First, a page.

13 March 2009
Full of dreams to last the years
It was a quiet shift last night. I have a book with me - at the moment it’s Paul Theroux’x Ghost Train to the Eastern Star - but I rarely read in the cab, even if it’s such a rattling good railway story as this.
Instead I succumbed to my romantic side and watched one of my favorite movies, reduced to a splinter of its original self on my iPhone, but still as grand a love story as you can get. In fact, just the thought that I had it ready to play when I got a spare couple of hours had inspired me to download a song to match.
Perry Como, my patron saint of sentiment, singing with the aid of a bass-voiced backer:
You pray that you will find
Someone warm and sweet and kind
I’ve met her on three continents now: child of New York, English language teacher in Japan, intrepid Greyhound explorer of Australia. She’s as much in love with travel, the world and its people as I am, and she is the sort of someone Perry Como would have us find.
I staid with her in Japan, sleeping on the couch in her tiny living room at night while by day we explored Hiroshima and climbed up to the pagodaed peak of Osaka Castle. I took a picture of her smiling out over a smoggy city. She had been there several times before, but was happy to guide yet another visitor up.
I’ll be forever catching up to Cari, I think. She’s seen more of my country than I have, and she’s off to Antarctica later this year. My travels usually involve revisiting the same places, and I’m only half joking when I say that I have a favorite luggage trolley at all the great airports. My last world tour, there was only one new destination for me. But what a place!
The bluest skies you’ll ever see are in Seattle
And the hills the greenest green...
So I watched Tom Hanks and Meg Ryan in Sleepless in Seattle when I had time, and listened to Perry Como when I could only sneak a couple of minutes.
There were a few people I wanted to meet in Seattle, and the thought of visiting the Museum of Flight at Boeing Field was a bonus to an aviation nut like me, but mostly because it was a place I’d always longed to see ever since I learnt how to pronounce it properly. And to check out those blue skies.
The movie (and the song) were a way of revisiting this fascinating place, and I cherished the scenes where I could recognise landmarks. The Space Needle, of course, and Pikes Place Market, where Tom Hanks discussed the cuteness of his bum with a coworker and some years later I posed Ringbear for a night shot.
I loved Seattle. The Museum of Flight was all I could hope for, and I got to board a Concorde. The Space Needle was delightfully hokey, one of those Sixties visions of what the future would be like, but it had the most stunning view over Seattle. Forests, lakes, mountains bordered the corporate home of Boeing, Microsoft, Amazon and Starbucks. At one stage I looked out and there, just clearing itself out of the clouds, was the biggest mountain I’d ever seen. It was so much a part of the sky that at first I thought Mount Rainier was a cloud. I stood goggle-eyed.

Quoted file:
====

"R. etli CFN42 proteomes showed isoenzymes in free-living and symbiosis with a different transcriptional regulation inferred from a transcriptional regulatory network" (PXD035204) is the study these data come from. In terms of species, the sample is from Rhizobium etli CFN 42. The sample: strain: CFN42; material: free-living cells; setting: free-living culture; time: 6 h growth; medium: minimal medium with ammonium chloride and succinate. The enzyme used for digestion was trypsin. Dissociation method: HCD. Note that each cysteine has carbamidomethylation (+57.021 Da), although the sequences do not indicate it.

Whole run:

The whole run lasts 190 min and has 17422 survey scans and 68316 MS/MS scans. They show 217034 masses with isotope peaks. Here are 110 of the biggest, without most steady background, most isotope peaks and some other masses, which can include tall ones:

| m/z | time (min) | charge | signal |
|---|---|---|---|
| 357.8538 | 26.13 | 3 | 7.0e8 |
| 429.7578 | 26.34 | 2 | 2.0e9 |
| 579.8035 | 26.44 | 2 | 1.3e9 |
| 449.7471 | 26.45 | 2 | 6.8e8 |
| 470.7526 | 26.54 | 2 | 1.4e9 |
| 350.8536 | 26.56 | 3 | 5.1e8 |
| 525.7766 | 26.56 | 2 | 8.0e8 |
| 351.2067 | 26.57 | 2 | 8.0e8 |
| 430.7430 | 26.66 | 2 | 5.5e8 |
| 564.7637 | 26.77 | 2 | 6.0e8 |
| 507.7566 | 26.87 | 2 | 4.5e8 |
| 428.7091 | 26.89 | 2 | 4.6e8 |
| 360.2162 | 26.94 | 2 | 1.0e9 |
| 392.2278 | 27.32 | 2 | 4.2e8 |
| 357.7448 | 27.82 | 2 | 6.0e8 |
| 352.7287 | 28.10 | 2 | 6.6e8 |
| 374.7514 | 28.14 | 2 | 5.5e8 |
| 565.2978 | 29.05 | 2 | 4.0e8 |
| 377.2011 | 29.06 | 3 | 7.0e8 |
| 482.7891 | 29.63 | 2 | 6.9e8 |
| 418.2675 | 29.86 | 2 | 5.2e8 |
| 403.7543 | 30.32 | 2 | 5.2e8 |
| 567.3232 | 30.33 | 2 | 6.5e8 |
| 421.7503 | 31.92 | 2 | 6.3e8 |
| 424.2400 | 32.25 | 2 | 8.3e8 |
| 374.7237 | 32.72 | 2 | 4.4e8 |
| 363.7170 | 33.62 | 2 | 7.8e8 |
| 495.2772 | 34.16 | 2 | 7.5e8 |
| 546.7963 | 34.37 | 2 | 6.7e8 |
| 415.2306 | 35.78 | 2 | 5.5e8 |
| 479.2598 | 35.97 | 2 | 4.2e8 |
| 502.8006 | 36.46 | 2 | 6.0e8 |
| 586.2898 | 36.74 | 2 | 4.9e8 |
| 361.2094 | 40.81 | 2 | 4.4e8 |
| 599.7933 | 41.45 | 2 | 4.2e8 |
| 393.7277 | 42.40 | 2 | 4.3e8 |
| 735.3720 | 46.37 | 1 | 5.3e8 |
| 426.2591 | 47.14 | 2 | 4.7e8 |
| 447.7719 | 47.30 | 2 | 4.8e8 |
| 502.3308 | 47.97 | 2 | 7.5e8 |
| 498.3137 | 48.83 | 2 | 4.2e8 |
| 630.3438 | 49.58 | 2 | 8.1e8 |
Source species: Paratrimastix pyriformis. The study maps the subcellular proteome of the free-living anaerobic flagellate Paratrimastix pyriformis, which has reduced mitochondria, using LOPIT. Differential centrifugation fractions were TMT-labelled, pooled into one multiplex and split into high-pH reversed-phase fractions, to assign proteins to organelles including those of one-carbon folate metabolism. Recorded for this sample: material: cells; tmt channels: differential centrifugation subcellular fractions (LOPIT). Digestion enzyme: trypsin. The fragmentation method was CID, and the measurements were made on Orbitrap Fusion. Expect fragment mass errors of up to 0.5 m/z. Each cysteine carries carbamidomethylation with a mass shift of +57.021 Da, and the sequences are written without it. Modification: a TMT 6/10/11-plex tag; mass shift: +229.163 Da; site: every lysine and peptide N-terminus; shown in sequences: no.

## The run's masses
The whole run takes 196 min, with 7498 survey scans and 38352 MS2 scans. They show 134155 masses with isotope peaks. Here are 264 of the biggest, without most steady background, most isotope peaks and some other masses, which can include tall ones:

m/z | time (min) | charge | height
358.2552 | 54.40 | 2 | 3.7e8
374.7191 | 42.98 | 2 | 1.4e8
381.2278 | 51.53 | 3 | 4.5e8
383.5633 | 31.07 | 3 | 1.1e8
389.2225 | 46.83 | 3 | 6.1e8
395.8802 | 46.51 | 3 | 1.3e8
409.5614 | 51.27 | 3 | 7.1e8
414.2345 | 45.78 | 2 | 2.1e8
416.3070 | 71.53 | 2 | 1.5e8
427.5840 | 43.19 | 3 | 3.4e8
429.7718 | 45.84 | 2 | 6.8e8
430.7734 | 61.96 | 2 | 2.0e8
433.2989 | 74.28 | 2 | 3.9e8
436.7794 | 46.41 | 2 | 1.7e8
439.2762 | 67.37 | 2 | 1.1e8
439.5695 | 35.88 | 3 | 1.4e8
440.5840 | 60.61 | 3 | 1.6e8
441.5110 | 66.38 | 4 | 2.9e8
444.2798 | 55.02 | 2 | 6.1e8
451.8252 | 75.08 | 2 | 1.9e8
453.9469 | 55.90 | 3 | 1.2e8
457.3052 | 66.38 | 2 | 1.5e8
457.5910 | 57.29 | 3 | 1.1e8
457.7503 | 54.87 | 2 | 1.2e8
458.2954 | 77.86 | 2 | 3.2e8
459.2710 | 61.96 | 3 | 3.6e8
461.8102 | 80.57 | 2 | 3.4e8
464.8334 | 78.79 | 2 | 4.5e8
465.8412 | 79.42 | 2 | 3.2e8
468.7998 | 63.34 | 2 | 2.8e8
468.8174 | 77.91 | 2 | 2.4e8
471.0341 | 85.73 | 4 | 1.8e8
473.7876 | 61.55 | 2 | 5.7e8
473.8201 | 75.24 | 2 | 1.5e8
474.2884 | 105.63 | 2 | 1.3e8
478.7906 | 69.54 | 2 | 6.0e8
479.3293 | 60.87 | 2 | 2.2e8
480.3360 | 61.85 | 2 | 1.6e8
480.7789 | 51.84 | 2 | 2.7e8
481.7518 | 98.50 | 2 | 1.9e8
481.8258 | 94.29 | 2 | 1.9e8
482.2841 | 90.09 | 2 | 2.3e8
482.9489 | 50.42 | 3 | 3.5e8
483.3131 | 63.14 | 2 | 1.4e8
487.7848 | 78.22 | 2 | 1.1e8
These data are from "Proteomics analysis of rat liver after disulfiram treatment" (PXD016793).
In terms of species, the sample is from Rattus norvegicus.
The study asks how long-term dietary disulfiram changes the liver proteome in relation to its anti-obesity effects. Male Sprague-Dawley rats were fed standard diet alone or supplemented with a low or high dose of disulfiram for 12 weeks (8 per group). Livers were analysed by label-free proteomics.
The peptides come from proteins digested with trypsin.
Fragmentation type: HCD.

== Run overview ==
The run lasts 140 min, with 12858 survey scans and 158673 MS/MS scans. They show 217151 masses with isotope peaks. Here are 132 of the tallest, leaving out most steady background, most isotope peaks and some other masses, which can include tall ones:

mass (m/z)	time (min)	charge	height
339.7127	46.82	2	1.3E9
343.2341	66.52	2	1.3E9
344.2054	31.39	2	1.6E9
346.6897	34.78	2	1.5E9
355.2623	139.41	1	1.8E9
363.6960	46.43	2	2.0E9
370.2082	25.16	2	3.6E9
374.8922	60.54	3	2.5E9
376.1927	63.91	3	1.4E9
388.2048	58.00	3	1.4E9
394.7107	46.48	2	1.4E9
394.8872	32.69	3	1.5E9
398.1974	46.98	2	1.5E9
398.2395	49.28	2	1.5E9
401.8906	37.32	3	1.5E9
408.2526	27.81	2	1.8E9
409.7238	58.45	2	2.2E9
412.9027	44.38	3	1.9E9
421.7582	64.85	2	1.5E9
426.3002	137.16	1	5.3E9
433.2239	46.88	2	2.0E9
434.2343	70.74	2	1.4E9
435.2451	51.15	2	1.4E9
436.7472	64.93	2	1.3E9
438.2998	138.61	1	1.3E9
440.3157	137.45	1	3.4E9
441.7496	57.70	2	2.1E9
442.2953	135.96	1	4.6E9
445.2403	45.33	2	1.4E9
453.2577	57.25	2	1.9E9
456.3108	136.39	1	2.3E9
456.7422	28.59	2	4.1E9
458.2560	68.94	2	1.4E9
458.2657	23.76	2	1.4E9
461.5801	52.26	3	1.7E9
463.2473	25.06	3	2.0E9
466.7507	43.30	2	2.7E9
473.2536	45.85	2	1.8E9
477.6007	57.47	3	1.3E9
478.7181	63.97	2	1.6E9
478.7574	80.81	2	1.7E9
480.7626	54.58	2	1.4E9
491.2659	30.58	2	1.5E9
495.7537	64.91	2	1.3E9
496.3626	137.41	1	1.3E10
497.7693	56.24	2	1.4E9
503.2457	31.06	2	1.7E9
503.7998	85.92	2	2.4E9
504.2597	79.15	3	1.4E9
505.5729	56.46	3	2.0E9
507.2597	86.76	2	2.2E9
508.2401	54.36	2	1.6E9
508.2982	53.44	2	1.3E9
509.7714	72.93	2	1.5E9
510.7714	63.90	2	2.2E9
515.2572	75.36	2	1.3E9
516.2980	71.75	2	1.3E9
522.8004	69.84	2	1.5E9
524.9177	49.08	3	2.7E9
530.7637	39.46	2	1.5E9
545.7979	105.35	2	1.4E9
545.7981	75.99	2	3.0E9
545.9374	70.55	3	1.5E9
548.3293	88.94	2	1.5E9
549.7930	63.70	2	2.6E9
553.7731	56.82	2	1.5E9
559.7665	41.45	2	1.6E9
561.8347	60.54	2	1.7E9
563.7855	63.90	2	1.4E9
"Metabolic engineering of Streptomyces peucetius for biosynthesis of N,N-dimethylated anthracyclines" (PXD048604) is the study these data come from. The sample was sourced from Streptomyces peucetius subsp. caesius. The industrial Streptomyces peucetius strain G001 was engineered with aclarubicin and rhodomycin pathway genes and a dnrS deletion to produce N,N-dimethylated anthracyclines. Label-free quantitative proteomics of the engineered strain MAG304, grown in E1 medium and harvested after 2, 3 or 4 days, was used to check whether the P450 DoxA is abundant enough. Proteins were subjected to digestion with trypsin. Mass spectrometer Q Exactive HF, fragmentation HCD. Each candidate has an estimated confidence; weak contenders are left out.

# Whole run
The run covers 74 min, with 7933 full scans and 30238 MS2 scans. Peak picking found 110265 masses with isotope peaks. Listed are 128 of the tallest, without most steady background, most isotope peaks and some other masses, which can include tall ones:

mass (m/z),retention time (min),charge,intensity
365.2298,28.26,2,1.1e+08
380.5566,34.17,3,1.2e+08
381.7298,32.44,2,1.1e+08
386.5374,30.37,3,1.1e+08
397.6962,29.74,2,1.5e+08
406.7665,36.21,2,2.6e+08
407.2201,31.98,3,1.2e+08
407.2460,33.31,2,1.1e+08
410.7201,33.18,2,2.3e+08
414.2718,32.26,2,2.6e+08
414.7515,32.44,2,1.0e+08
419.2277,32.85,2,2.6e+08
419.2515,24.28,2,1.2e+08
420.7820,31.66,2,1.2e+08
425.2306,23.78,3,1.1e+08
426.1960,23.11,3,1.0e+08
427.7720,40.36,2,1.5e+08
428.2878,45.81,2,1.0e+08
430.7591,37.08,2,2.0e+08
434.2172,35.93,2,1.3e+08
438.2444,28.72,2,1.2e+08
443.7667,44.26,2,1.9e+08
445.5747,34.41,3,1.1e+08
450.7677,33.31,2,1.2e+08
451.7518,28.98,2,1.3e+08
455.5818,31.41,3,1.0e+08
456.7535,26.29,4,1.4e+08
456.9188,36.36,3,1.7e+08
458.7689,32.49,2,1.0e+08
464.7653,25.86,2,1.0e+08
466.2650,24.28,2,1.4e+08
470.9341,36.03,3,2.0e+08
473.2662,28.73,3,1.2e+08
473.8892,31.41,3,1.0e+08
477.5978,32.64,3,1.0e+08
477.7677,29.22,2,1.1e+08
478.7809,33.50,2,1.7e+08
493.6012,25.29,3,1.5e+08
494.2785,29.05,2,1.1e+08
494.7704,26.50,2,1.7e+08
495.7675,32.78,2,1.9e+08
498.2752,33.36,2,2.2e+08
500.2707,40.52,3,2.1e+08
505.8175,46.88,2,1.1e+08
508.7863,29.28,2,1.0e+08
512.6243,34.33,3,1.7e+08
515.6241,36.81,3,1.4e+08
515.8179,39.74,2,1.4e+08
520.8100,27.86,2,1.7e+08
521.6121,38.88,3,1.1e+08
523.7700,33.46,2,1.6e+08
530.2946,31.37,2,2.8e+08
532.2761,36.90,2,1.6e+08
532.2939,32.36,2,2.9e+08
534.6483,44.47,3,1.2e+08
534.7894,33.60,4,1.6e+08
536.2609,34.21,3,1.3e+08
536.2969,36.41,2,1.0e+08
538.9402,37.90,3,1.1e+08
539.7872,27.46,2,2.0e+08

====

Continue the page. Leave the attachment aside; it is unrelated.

I loved Seattle. So the song and the movie brought back some happy memories.
At a couple of points in the movie, a little map of the USA appeared, and a planetrail of dots showed the characters flying from Seattle to New York. That was me in October, and Cari was there to meet me that evening, sharing a dinner before I cabbed it back to my Harlem hostel.
The next day we did a bunch of touristy things, including a visit to the Empire State Building, where Tom Hanks and Meg Ryan began their shared life together.
Get this. Cari, born in New York, lived there for most of her life, at home on the viewing platforms of towers across the world, had never been to the top of the Empire State Building. She actually called her mother while we were there to report the fact!
My day in Seattle and my guided tour of Manhattan: days to sparkle in my memory.
Never knew a day so fair,
It makes you feel so proud that you could cry!
I’ll admit it. There were tears in my eyes when the closing credits rolled, reflecting those when I hugged Cari goodbye before boarding the long evening flight to Sydney.
Back to my everyday world of cabdriving. Back to my days of smiling dreams of wonderful people and places.
I wonder if there are any sweet romantic films of New York?